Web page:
Who hits the phone when, at the start of a seemingly hopeless federal election campaign, a rogue backbencher openly mocks your official “talking points” on breakfast television? Who calms the troops when a veteran MP calls for an outbreak of anti-asylum-seeker rhetoric to sandbag marginal seats?
Inside the Prime Minister’s Office, the shit sandwiches all fall on the plate of one man, Julia Gillard’s chief of staff and fixer extraordinaire Ben Hubbard. And on the other side of Parliament House, silently punching the air and honing her small-target strategy, lies his opposite number, veteran Tony Abbott counsel Peta Credlin.
This power duo oversee a shape-shifting tableau during election campaigns — trying to knock each other off beam at the same time as pushing their own personal brands of crafted cant. Playing horse whisperer and sounding board to the boss. Controlling a coffee-chugging cabal of self-important staffers (30, in Hubbard’s case) champing at the bit to live out the latest episode of House of Cards. Constant teleconferences. And then there’s the dreary logistics — liaising with the campaign office to decide on the campaign “announceables” to provide continuous footage for an ADHD-afflicted news media.
If these secretaries on steroids stuff up they’ll see the blowback almost immediately — each night, what Labor strategist Bruce Hawker calls the “Praetorian guard” pore over tracking polls to see how little they’ve cut through in the eyes of the agitated electorate. Get it wrong and they’ll be kicked to the kerb by party powerbrokers. But get it right and they snare the ultimate political prize: unprecedented covert influence to shape the nation’s future in a presidential system in all but name.
Former Kevin Rudd press secretary Lachlan Harris explained to The Power Index that “inside the PMO, you really don’t get anyone more powerful than the chief of staff … Alister Jordan was a powerful CoS, and with Credlin and Hubbard now you get a sense that what that would be like at the top of the tree.”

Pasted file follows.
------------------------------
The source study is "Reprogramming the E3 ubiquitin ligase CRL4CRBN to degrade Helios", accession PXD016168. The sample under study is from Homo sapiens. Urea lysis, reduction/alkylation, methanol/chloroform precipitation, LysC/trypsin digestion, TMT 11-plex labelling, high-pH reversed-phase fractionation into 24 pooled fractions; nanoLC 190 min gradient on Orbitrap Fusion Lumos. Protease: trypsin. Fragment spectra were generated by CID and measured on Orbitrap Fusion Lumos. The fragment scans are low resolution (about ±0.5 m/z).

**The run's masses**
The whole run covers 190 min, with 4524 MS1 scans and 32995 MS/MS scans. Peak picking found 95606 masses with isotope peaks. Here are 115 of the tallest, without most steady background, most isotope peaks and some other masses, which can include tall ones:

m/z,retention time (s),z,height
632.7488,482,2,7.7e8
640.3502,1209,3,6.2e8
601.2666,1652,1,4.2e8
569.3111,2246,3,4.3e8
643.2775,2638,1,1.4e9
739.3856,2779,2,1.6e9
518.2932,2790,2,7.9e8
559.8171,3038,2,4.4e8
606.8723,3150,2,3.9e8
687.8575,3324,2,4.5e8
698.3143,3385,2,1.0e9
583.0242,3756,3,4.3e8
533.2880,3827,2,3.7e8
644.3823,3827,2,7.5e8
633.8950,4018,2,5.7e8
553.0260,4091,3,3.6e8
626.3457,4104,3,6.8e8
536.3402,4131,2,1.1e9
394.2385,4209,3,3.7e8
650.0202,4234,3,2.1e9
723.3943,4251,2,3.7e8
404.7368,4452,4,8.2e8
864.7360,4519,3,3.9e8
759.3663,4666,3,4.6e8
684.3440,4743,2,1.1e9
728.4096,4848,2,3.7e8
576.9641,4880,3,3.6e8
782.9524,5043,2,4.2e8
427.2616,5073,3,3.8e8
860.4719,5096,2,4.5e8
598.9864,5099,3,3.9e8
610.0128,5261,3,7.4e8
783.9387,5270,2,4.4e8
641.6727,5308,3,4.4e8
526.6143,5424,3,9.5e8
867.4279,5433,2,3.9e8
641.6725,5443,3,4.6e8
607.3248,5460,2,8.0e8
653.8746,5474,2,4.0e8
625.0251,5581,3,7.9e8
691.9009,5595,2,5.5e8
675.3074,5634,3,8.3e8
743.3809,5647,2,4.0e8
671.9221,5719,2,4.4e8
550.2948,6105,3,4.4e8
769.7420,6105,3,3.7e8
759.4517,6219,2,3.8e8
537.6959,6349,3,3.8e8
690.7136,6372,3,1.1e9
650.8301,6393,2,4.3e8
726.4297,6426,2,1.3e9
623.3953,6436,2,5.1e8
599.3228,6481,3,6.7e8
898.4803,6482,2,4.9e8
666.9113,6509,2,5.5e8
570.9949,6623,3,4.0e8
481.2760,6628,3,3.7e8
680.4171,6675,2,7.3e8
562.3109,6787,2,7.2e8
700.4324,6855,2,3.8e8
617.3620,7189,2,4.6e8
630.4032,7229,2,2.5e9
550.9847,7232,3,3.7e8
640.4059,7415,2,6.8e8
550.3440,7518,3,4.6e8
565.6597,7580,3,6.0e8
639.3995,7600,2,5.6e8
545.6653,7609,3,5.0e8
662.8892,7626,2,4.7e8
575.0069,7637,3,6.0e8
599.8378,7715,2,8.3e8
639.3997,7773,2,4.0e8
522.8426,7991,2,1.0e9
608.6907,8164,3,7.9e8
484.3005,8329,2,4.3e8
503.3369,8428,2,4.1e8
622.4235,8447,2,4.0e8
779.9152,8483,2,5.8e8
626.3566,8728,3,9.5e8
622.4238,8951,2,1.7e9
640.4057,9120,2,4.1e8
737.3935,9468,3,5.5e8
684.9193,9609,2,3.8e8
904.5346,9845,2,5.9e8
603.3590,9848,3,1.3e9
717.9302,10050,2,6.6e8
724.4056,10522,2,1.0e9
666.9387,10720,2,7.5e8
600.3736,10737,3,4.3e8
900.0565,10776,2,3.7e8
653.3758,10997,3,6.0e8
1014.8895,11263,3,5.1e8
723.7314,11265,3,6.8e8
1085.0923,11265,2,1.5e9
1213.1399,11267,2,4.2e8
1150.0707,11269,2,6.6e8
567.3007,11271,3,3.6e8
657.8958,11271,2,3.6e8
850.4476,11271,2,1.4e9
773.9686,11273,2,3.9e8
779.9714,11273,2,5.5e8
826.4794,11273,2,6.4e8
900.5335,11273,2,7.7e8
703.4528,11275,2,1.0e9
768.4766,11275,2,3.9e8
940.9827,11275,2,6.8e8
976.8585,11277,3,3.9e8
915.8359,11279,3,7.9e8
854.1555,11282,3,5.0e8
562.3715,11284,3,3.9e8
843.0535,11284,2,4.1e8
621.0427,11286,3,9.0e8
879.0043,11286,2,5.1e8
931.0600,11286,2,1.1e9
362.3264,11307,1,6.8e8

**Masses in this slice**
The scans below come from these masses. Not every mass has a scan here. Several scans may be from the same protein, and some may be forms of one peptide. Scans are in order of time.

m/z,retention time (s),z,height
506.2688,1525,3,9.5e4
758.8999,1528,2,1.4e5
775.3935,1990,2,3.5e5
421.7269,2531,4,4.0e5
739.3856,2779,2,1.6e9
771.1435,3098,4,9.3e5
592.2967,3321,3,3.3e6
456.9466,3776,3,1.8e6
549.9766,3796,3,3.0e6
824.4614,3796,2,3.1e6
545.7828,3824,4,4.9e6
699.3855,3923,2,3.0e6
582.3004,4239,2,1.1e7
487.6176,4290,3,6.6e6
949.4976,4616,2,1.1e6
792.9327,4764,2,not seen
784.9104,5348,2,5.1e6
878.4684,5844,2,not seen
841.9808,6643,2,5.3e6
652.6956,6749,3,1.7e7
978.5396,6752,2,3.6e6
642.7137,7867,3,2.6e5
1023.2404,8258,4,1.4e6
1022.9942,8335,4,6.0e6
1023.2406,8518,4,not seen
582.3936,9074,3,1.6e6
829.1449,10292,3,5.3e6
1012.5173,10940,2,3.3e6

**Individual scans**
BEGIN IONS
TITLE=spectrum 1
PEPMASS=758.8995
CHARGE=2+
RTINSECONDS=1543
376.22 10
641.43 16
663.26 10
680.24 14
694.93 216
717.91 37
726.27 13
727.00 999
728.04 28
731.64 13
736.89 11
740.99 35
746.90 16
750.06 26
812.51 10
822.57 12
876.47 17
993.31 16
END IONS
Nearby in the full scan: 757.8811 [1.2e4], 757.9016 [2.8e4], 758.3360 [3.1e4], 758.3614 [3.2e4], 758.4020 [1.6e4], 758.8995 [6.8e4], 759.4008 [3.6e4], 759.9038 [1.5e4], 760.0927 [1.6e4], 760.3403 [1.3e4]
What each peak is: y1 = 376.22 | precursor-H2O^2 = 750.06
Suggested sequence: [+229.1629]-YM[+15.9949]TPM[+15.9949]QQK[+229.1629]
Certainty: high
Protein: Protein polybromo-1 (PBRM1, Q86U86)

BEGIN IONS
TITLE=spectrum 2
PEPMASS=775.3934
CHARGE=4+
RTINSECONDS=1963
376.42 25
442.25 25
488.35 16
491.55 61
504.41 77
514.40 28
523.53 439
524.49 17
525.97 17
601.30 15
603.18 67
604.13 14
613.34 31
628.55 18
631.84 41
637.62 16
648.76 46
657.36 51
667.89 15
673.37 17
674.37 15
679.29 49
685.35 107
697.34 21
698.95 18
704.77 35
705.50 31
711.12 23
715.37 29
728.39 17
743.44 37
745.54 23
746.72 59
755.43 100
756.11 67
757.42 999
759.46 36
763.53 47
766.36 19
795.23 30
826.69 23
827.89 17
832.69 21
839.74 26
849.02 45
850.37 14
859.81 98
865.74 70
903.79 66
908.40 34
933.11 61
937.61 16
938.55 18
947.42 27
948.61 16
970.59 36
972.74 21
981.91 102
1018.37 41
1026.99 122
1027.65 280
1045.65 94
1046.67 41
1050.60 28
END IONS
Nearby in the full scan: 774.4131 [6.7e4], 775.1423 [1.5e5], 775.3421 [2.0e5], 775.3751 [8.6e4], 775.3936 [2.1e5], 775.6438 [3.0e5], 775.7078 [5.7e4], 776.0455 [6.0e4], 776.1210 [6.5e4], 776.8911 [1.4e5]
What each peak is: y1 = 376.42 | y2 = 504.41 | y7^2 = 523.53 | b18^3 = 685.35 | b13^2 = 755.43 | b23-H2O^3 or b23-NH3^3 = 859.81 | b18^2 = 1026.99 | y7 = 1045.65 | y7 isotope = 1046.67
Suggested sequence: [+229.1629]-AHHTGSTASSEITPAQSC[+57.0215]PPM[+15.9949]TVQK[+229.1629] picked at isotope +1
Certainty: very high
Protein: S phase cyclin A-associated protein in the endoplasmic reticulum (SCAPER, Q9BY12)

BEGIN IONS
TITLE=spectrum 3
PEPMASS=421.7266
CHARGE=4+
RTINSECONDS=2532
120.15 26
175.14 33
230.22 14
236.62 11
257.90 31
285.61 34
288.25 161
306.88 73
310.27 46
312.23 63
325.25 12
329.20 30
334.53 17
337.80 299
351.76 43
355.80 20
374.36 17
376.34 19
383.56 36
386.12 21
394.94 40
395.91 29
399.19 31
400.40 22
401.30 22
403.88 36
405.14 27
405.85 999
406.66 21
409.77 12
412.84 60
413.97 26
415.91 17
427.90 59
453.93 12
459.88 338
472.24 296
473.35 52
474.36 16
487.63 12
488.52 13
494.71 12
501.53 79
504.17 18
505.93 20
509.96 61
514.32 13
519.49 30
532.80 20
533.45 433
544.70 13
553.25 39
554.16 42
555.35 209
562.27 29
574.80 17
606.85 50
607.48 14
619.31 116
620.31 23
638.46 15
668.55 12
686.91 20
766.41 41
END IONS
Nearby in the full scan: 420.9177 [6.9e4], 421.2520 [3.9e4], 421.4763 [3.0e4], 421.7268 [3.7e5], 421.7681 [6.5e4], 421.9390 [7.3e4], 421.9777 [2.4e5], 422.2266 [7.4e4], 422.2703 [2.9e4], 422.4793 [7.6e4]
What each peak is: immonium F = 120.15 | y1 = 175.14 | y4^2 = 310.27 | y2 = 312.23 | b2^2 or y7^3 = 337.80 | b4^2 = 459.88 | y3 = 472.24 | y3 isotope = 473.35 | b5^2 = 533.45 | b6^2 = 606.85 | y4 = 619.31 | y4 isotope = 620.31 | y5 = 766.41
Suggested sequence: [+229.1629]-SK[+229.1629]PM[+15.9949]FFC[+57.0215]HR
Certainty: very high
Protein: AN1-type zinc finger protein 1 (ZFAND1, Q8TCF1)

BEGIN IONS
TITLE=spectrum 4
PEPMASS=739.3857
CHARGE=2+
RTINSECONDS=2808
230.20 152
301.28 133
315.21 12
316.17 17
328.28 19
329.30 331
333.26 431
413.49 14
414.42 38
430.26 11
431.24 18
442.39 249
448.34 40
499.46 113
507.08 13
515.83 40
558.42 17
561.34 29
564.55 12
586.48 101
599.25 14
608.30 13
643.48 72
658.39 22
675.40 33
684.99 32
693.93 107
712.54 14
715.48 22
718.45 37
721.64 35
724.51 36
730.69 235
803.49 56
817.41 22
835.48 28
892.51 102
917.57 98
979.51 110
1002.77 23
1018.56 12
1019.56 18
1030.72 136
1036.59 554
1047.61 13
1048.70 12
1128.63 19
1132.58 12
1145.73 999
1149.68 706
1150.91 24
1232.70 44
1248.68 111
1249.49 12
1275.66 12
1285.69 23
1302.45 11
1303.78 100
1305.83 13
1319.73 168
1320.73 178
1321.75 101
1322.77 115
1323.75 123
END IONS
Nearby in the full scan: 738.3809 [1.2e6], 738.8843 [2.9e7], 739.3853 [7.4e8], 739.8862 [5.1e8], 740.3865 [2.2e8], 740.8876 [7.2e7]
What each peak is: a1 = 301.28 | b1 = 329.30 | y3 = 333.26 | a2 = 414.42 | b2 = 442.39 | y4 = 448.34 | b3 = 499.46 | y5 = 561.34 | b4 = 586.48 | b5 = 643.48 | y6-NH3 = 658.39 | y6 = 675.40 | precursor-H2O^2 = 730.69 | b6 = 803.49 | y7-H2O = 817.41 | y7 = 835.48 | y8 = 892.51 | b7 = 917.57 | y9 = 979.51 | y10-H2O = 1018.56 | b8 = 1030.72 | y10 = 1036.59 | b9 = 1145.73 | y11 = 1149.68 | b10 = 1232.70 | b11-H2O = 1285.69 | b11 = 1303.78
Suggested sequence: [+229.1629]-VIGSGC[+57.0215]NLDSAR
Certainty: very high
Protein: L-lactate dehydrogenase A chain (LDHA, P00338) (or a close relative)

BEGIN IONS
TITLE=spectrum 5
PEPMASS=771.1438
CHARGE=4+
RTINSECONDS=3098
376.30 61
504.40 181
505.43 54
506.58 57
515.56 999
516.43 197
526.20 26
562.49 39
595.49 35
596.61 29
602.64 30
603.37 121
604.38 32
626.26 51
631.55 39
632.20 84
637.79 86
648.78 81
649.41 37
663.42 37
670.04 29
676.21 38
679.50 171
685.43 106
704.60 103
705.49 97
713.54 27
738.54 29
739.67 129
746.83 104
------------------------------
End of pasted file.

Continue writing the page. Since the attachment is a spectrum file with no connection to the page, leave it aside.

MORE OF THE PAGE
At election time, prime ministerial offices become feudal courts — all that matters is closeness to the king or queen. “Proximity and access, that‘s what defines power in these situations, the inner circle of advisers will actually jockey to compete in a constructive way for your attention,” Harris says.
Neither Credlin nor Hubbard agreed to speak on the record for this piece. Both have been previously profiled by The Power Index, and you get the sense that they’d prefer if their backroom machinations stayed shuttered. There’s also long-serving Christine Milne CoS Ben Oquist, a former Bob Brown campaign volunteer turned Greens media adviser who, nearly 20 years later, is still trying to shape the minor party’s image. He didn’t return repeated calls.
“As chief of staff you just try and take a helicopter view and try and keep on moving … there is now a constant news cycle with stuff coming out of left field all of the time.”
The CoS role, invented by Franklin D. Roosevelt in 1939, is a deeply personal one that takes the idea of frank and fearless advice to new levels – “the best person for the job is someone who’s exactly opposite to you who you trust with your life,” remarked a wizened Labor observer. Hubbard has worked on and off for Gillard for years while Credlin’s loyalty to Abbott is total.